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Commercial property syndicate checklist

Page last updated: 01 March 2021

This checklist explains some of the things to consider before you invest in a property syndicate. You should be able to find answers to these questions in the documents you are given that explain the investment.

The syndicate

  • Is it a company or a managed investment scheme - and do you know the difference and what that means?
  • Is the offer of units or shares a ‘regulated offer’ open to retail investors?
  • Do you need to attest that you are a ‘wholesale investor’ to invest in the syndicate?
  • How many properties does the syndicate own or plan to purchase? Are you ok with that concentration of risk for your investment?

The property

  • What part of New Zealand is the property in and is it a growing area?
  • Could the property become hard to lease or sell when one or more of the current leases ends?
  • What is the condition of the building? Would this affect the sale of the property?
  • What is the level of insurance cover for the property?
  • What other risks have been identified that are specific to the property?
  • Check the details of the insurance cover – who pays for future increases, if any, and what are the terms?

The property syndicate manager

  • Who is the property syndicate manager? Are they a name you know?
  • Does the manager have a successful track record of managing syndicates?
  • Who decides what management fees are paid, and to whom? What is the level of the fees and might they rise?
  • Can investors vote to change the property manager? If so, will the syndicate need to pay additional fees to the property manager who is leaving?

The tenant(s)

  • Is there a single tenant or multiple tenants?
  • Who are the tenants? Are they a name you know? Are they financially secure?
  • How long are the leases and are any of them expiring soon?
  • Does the syndicate have to pay a ‘rental incentive payment’ for any tenant to get them to extend the lease?
  • Are there any upcoming opportunities to review the rent?

Related parties

  • Are any of the people or firms doing work for the syndicate related to each other in any way? For example, is the maintenance company related to the company setting up the syndicate? If so, how will their fees be calculated? Think about whether you would expect people to act in your best interests or whether they are more likely to try and maximise their own fees.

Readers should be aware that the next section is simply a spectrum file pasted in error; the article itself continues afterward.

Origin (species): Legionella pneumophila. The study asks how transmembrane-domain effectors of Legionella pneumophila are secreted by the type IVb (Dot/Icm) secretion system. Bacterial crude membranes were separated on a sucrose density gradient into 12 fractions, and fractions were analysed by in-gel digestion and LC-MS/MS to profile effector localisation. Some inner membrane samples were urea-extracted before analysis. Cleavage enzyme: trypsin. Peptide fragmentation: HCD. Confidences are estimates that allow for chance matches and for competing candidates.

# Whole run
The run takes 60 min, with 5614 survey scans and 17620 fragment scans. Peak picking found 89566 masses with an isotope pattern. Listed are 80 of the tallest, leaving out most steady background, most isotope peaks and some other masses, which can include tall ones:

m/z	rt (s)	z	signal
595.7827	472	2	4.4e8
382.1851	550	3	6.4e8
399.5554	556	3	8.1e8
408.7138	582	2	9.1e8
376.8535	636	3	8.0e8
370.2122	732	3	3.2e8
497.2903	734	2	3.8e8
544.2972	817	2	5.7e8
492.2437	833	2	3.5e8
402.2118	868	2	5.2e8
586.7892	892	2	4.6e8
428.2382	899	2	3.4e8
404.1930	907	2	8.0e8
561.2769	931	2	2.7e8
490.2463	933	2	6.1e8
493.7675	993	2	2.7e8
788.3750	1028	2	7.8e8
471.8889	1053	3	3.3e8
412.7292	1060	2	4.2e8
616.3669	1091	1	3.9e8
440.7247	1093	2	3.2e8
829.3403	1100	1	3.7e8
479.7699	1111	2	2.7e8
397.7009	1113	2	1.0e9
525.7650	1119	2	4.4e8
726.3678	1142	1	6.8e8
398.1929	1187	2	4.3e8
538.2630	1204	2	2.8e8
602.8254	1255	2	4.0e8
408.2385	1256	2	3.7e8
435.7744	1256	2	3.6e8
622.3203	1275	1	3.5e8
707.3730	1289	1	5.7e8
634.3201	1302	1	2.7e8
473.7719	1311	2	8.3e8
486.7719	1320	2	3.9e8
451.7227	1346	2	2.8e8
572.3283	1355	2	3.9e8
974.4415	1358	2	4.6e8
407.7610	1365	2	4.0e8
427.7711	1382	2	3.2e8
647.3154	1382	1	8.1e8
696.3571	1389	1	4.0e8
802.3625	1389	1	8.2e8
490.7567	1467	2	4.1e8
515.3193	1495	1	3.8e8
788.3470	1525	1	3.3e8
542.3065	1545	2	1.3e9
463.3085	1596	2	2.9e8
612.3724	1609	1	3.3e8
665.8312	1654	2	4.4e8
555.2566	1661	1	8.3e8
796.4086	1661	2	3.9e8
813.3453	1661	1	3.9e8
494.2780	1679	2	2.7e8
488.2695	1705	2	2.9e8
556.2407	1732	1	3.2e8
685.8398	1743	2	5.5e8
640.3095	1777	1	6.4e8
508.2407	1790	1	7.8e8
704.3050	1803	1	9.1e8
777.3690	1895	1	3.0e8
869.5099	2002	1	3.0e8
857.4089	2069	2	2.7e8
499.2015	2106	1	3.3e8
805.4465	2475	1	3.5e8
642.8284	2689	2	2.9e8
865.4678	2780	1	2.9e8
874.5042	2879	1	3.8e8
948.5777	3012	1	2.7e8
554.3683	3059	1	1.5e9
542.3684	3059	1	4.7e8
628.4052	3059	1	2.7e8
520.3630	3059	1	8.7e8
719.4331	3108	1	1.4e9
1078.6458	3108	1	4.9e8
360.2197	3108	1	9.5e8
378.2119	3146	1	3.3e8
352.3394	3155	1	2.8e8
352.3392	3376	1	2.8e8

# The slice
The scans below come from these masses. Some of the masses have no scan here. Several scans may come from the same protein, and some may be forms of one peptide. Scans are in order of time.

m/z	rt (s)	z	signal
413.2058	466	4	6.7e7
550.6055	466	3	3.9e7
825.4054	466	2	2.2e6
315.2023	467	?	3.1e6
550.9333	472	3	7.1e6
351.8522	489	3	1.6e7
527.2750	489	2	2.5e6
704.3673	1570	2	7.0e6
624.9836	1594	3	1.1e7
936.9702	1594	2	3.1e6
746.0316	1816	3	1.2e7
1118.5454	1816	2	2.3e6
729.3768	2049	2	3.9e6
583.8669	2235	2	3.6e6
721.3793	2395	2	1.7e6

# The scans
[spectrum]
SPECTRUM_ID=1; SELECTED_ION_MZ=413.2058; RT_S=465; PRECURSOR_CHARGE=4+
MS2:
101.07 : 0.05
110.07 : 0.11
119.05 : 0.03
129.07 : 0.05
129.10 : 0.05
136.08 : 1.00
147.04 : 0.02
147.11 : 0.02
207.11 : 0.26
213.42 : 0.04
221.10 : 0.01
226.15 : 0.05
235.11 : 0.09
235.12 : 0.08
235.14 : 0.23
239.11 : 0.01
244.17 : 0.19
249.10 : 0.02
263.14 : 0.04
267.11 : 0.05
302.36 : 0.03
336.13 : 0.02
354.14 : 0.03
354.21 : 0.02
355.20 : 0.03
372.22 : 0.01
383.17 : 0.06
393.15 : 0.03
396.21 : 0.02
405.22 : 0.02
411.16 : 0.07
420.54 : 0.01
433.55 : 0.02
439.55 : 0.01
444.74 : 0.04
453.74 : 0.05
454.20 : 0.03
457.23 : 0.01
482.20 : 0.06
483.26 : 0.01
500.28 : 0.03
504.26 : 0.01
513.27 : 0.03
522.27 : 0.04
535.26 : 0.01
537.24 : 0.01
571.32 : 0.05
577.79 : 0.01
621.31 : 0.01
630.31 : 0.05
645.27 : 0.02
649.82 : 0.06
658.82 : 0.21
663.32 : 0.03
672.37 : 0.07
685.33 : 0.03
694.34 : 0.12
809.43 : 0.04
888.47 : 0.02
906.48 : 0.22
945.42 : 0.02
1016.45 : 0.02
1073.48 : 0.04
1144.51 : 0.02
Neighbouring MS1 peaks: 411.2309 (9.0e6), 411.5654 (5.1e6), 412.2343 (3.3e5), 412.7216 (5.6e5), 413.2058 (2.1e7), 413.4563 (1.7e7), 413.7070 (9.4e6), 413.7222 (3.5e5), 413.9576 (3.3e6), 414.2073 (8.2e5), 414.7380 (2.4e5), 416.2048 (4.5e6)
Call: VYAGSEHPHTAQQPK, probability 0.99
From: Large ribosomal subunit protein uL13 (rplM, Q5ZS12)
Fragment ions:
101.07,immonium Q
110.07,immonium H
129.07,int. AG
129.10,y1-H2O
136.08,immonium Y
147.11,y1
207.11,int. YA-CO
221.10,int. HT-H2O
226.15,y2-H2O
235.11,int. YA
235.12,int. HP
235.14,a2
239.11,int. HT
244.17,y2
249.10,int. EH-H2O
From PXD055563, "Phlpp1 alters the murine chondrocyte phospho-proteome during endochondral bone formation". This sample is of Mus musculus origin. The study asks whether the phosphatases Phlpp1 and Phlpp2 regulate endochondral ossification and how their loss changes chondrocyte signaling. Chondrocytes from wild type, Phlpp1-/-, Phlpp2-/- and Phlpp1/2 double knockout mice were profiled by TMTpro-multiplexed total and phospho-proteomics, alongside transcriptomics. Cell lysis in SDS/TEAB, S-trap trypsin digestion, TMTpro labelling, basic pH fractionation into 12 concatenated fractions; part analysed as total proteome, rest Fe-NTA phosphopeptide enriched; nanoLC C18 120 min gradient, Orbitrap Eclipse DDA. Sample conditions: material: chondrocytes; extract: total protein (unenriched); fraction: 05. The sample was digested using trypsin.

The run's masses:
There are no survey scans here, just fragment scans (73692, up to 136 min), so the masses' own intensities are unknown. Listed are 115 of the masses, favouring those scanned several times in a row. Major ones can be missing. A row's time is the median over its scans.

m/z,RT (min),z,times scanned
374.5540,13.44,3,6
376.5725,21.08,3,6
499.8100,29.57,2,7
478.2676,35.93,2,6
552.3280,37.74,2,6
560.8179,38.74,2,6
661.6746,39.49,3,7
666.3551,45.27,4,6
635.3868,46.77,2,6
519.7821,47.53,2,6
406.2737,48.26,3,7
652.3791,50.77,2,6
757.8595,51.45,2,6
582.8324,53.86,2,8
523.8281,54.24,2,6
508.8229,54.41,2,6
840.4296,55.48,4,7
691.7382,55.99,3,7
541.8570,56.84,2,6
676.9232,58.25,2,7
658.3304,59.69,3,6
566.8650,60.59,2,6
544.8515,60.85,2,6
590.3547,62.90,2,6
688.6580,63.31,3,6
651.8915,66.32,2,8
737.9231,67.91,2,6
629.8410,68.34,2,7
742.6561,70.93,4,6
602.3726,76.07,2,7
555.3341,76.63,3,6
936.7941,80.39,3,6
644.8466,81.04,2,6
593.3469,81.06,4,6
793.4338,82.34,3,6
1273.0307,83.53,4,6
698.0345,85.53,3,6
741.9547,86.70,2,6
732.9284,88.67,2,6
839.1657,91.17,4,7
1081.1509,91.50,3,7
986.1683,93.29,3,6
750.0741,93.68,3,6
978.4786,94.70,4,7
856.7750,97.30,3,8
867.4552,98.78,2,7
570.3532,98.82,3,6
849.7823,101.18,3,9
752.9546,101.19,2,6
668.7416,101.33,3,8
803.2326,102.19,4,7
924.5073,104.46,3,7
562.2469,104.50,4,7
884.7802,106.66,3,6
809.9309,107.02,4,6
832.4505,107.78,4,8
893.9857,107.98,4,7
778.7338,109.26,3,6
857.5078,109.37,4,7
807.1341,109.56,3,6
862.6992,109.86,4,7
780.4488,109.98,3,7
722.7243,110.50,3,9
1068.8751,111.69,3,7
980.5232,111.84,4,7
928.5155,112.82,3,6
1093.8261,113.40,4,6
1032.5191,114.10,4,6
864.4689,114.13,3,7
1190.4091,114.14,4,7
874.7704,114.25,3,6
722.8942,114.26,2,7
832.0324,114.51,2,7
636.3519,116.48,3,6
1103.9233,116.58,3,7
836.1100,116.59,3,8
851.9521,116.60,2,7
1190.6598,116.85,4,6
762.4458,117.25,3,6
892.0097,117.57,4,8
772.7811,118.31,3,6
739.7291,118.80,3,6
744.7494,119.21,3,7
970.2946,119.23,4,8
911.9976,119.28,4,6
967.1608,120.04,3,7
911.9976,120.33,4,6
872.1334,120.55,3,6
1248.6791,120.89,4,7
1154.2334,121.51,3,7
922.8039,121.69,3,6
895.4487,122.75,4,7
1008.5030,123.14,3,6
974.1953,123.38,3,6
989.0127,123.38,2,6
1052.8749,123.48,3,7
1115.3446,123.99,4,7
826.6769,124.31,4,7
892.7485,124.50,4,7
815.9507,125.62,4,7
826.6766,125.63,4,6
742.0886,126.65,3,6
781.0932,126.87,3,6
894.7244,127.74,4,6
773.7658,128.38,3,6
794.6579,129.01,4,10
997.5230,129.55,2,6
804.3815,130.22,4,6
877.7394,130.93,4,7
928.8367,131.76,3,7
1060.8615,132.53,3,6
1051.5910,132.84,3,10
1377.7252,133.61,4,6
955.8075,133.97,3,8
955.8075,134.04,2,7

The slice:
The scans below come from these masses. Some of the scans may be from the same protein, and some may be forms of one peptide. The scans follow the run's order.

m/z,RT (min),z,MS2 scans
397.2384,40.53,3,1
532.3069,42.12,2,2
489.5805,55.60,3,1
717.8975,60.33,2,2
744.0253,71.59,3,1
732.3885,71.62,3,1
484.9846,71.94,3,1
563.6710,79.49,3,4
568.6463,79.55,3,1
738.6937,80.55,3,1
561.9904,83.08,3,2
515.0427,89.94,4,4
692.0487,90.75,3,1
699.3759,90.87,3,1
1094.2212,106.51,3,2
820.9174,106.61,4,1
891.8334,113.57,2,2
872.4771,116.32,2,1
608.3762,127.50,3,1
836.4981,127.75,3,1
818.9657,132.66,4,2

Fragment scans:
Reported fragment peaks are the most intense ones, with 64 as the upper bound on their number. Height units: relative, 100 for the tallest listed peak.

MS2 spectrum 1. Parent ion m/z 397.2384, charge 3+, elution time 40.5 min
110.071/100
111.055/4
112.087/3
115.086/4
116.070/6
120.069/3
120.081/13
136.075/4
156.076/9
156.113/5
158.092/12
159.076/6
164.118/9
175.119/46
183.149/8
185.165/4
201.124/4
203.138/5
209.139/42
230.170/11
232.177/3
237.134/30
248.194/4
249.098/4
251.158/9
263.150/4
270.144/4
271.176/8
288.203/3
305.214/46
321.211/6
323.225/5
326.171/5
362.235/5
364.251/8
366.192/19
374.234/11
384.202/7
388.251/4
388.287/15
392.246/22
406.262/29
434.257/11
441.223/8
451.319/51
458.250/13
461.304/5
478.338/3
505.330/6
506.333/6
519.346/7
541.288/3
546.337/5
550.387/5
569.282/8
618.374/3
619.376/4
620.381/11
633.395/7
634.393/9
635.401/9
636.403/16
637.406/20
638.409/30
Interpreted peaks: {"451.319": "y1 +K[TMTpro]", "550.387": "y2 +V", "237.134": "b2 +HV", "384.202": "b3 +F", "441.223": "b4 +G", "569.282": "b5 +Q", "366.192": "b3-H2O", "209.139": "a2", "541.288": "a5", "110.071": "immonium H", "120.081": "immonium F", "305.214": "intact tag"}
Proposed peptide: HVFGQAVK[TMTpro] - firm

• Is anyone allowed to borrow money from the syndicate?

Bank loans

  • Are there any bank loans being paid on an 'interest-only' basis? This means only the interest on the loan is being paid, and none of the original sum borrowed is being paid back.
  • If so, how long is the interest-only loan for? If the syndicate is not able to refinance the loan on a similar interest-only basis, costs will increase to cover the principal repayments and/or the syndicate may be forced to sell the property in order to repay the loan.
  • What is the loan-to-value ratio (also called the gearing ratio)? This tells you how much the syndicate owes (debt) as a portion of what it owns (assets).
  • What is the interest cover ratio? This tells you how much of the syndicate’s income (rent) is used to pay interest on its loans. The higher the ratio, the more comfortably the syndicate’s income can cover any interest owing.
  • Does the bank loan contain any covenants including loan-to-valuation ratio or interest ratio requirements? How often are they tested? How much headroom does the syndicate have if a drop in property value or loss of tenant income is incurred?
  • How long is the term of the loan for? What is the property syndicate manager’s plan for repaying the loan when it is due – will it attempt to refinance or sell the property? If refinance, think about the risk that refinance is not available or is on less attractive terms.

Getting your money out (liquidity)

  • Check what options you have for selling your units or shares if needed – is there a buy-back option or a secondary market to trade these units or shares? If there is, is the availability to sell units or shares limited by being up to manager discretion or other investor demand?
  • In the absence of selling your units or shares, what is the syndicate’s planned length of life – when do they plan to sell the property and distribute the investments and returns?

The valuation

  • Check how the manager sets a price of the share or unit in the syndicate. Is it based on the valuation of the property? Is it made by an independent expert? How often is it updated?
  • Does the manager have the ability to adjust the price of shares or units between independent valuation dates?

Before you make a final decision to invest, we recommend you speak to a financial adviser to find out if this type of investment is right for you. Some offers are only available to investors who have significant experience in investing in investment markets to qualify as wholesale/ eligible investors. An adviser will be able to explain the implications of being a wholesale investor which include not receiving the usual investor information and less protection if things go wrong.

For information on the types of advisers available and where to find one, visit our Getting financial advice page.